MIAMI, Okla. —
Brent Giddens really doesn't care about looking exactly like Elvis Presley. He has plenty of help when it comes to that. He doesn't have all the dance moves down perfectly, either.
Giddens cares most about sounding like the King.
"I don't try to be Elvis," Giddens said. "What I try to do is sound like him as much as I possibly can. When people started listening to him way back when, I want to take them back to that time. I wish I could say I'm a great dancer, but the voice is important. I want to perfect that more than anything."
Giddens will perform his tribute show, "An Echo of the King," Saturday at Buffalo Run Casino. The show is a fundraising concert for the Grand Lake Shrine Club.
The concert is also booked for the last day of this year's Elvis Week, an annual celebration anchored around the day of the singer's death on Aug. 16. Though vigils are usually held on that day, the rest of the days are filled with celebrations of Presley's contributions to music, movies and culture.
"There are so many of us tribute artists, it's a testament to the demand that he still has," Giddens said. "And this week being Elvis week, it's kind of like Christmas for guys that dress up like Santa Claus."
'Should have started sooner'
Giddens, 40, has loved Elvis ever since he was a kid. His father would play Presley's music any time they got in the car.
Picking up an ear for Elvis' singing style came naturally, but Giddens didn't do anything with it until about three years ago. Instead, Giddens went into coaching and school administration -- he has been a basketball coach for 17 years and is in his first year as principal of Graham/Dustin Public Schools in Weleetka, Okla.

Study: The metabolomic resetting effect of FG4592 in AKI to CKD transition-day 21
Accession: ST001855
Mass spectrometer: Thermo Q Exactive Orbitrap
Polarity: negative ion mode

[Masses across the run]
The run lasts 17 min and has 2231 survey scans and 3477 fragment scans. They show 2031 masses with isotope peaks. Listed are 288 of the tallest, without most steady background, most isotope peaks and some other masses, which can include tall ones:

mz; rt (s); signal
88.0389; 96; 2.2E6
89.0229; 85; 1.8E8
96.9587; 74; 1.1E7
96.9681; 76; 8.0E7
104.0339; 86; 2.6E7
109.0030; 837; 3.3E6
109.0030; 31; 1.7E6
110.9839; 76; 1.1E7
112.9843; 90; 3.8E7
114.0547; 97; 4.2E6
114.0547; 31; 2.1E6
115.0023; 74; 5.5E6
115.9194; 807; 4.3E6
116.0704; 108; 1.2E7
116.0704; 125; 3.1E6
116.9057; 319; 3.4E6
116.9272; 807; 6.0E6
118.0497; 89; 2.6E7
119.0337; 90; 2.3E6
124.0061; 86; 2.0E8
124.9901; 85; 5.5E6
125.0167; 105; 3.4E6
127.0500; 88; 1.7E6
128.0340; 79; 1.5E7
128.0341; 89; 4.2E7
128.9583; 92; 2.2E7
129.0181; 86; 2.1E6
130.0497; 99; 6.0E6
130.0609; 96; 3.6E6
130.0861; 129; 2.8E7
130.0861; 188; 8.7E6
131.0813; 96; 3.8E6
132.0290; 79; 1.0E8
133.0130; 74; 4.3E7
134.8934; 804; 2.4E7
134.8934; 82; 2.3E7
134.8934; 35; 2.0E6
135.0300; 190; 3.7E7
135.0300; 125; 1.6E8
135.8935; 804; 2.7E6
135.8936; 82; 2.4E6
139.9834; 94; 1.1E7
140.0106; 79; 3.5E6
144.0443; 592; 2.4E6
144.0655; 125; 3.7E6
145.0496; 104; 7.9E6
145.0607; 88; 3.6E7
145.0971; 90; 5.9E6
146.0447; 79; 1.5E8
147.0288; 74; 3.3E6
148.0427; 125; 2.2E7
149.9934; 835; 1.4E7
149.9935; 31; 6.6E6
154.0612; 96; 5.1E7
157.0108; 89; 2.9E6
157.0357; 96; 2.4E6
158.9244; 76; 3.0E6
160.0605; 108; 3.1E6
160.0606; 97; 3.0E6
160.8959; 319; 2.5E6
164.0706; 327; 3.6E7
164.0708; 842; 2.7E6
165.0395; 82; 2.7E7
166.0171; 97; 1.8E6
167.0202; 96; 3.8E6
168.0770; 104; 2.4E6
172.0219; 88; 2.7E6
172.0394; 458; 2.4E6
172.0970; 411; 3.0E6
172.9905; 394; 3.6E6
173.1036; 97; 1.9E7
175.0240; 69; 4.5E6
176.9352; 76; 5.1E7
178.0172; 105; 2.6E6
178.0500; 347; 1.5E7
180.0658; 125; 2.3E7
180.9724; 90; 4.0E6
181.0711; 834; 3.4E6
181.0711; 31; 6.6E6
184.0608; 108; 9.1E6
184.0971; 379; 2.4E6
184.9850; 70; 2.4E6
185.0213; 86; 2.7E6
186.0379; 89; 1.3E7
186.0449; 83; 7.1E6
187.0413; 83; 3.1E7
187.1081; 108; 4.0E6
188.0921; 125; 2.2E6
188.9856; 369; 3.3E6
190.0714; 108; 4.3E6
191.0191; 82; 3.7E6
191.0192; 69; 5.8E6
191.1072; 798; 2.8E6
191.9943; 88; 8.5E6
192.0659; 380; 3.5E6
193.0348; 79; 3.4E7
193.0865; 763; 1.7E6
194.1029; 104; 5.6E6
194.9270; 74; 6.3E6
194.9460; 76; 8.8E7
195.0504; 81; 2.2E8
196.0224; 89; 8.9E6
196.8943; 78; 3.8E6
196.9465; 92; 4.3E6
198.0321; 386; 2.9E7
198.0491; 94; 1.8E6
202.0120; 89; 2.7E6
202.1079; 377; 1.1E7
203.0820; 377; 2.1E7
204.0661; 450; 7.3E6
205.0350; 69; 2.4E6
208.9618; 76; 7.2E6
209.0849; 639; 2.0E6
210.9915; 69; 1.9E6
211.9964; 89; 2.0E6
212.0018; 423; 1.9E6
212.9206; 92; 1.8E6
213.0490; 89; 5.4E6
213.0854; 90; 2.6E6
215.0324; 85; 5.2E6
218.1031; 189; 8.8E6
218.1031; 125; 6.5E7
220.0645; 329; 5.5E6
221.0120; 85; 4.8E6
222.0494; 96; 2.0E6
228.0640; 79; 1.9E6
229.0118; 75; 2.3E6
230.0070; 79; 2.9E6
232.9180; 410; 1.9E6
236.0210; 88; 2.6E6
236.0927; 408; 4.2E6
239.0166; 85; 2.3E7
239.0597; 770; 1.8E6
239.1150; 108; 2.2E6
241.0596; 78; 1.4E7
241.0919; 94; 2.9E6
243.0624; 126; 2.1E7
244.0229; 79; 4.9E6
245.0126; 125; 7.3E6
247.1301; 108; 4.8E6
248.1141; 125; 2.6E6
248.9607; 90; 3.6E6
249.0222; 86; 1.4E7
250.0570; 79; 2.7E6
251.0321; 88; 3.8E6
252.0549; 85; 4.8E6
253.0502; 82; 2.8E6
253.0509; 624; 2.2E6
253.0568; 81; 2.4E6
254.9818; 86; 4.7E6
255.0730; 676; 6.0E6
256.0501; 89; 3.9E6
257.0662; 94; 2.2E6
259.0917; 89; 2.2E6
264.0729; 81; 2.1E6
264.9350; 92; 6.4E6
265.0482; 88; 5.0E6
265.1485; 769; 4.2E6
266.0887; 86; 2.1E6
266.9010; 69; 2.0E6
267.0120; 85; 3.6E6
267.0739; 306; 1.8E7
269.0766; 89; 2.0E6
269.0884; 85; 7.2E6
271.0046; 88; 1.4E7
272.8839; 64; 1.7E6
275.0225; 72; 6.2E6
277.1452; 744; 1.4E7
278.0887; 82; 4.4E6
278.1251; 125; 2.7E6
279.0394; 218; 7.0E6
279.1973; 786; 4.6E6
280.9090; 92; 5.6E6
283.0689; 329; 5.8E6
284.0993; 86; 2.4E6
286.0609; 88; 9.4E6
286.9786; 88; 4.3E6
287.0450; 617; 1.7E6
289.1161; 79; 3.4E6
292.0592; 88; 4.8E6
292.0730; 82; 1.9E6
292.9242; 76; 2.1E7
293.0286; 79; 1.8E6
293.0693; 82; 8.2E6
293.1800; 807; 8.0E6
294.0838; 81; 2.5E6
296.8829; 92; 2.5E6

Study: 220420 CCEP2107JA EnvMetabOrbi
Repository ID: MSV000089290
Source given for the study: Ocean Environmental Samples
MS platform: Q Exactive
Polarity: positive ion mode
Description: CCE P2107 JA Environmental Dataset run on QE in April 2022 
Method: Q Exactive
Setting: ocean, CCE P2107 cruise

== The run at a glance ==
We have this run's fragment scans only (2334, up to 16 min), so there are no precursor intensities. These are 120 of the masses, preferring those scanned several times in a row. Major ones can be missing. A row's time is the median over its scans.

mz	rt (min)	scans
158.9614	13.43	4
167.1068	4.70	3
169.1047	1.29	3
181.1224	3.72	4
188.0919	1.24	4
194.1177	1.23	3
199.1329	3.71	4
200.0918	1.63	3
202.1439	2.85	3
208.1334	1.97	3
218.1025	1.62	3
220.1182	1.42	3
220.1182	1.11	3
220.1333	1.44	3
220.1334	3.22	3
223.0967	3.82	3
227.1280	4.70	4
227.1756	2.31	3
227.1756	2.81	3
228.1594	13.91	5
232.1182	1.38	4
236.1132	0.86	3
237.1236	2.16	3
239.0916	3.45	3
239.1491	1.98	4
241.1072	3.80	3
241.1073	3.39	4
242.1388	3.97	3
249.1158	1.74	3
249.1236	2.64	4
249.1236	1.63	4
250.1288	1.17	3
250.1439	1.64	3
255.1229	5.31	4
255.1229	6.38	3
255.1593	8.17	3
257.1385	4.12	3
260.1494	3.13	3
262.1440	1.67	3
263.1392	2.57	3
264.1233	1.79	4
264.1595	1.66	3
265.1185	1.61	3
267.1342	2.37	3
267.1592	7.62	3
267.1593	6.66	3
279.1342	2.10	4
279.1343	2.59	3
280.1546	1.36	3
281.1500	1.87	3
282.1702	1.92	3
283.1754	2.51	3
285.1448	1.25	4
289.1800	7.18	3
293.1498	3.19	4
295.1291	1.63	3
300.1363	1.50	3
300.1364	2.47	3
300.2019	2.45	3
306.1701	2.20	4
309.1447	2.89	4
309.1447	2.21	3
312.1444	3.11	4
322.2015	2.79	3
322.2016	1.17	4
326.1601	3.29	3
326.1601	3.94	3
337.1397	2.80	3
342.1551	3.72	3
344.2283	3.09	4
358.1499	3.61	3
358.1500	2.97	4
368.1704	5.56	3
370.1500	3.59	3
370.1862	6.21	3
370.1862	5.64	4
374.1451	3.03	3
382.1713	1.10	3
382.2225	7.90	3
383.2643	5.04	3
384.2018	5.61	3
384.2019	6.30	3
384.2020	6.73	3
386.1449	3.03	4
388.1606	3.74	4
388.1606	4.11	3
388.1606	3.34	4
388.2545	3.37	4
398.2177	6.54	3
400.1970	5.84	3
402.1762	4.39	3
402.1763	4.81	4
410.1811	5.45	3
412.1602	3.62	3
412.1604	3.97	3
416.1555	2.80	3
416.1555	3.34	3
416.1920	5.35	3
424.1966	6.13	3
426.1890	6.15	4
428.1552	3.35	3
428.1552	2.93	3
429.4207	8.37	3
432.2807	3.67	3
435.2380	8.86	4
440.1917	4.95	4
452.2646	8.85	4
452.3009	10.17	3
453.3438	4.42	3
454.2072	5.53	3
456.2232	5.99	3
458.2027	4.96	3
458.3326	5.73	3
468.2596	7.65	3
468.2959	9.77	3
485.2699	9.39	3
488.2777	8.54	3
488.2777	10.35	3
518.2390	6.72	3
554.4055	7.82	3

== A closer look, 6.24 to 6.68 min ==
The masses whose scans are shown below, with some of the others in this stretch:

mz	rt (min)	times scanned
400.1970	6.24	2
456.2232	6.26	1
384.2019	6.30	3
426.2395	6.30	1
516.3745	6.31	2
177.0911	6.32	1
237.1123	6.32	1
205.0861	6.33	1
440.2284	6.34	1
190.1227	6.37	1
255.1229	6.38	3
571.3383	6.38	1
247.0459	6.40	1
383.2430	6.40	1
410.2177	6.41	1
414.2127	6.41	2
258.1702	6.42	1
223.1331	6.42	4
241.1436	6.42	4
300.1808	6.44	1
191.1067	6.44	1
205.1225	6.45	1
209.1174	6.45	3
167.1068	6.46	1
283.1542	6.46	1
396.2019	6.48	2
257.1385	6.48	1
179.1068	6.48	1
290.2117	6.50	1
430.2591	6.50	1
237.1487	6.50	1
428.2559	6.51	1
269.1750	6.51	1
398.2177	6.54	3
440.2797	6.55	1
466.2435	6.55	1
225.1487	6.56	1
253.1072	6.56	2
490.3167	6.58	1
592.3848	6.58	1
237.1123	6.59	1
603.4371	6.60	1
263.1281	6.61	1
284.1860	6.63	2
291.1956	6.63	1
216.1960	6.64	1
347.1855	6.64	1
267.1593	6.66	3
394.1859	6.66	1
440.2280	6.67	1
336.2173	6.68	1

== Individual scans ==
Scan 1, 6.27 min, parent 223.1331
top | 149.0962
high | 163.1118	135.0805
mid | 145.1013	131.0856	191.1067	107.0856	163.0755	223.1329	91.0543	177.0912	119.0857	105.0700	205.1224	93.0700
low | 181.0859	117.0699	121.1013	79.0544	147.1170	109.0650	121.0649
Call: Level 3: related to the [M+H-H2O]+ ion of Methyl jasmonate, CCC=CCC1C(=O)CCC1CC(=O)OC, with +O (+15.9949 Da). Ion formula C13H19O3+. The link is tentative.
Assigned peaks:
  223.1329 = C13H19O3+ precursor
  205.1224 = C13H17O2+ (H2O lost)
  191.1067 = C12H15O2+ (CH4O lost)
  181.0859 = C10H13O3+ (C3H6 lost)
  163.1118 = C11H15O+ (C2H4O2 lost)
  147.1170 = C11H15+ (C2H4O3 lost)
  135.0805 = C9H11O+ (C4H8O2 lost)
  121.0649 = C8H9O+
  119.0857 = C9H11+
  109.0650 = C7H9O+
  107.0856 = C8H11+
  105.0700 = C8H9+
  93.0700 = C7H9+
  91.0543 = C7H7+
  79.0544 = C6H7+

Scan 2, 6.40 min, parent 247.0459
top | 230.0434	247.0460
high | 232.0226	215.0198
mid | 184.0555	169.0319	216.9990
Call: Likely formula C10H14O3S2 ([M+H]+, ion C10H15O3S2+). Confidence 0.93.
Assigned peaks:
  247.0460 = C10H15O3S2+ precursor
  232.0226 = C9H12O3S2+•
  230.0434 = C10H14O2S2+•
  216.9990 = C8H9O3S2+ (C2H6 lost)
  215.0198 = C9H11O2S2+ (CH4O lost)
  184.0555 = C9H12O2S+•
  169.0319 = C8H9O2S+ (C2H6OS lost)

About three years ago, he was singing an Elvis song during a karaoke session in Tulsa. Afterward, he was approached by a woman who asked if he'd be interested in becoming a tribute artist.
"I said, 'Sure, if you could make me look like him,'" Giddens said. "She said that was no problem. I thought she was blowing smoke, but she called back, and eventually got me started."
The woman turned out to be Connie Meadors, a past president of the statewide chapter of a national Elvis fan club and a stylist who had recently worked for Rod Stewart. In a report by the Tulsa World, she said that Giddens sounded "hauntingly" like Presley, and that she has seen a lot of tribute artists.
With her help, Giddens lined up his first shows in August 2010, and hasn't turned back since. In 2010 he also competed in an international Elvis extravaganza and was named a semi-finalist among thousands.
"I remember the first night I did it, and I was a million times more nervous singing in an itty bitty establishment than coaching any basketball game," Giddens said. "It took a while to get comfortable. Now I really enjoy doing it. If anyone ever told me that I'd be making money doing this, I would have called them a liar. But it's turned into a blessing."
In a way, Elvis has helped save him over the past three years, Giddens said. After going through a divorce and the death of his Elvis-fan father, performing gave him something to look forward to.
"I think a lot of people feel the way I do," Giddens said. "A lot of people have told me when they were young they would listen to Elvis records, and it would take their problems away."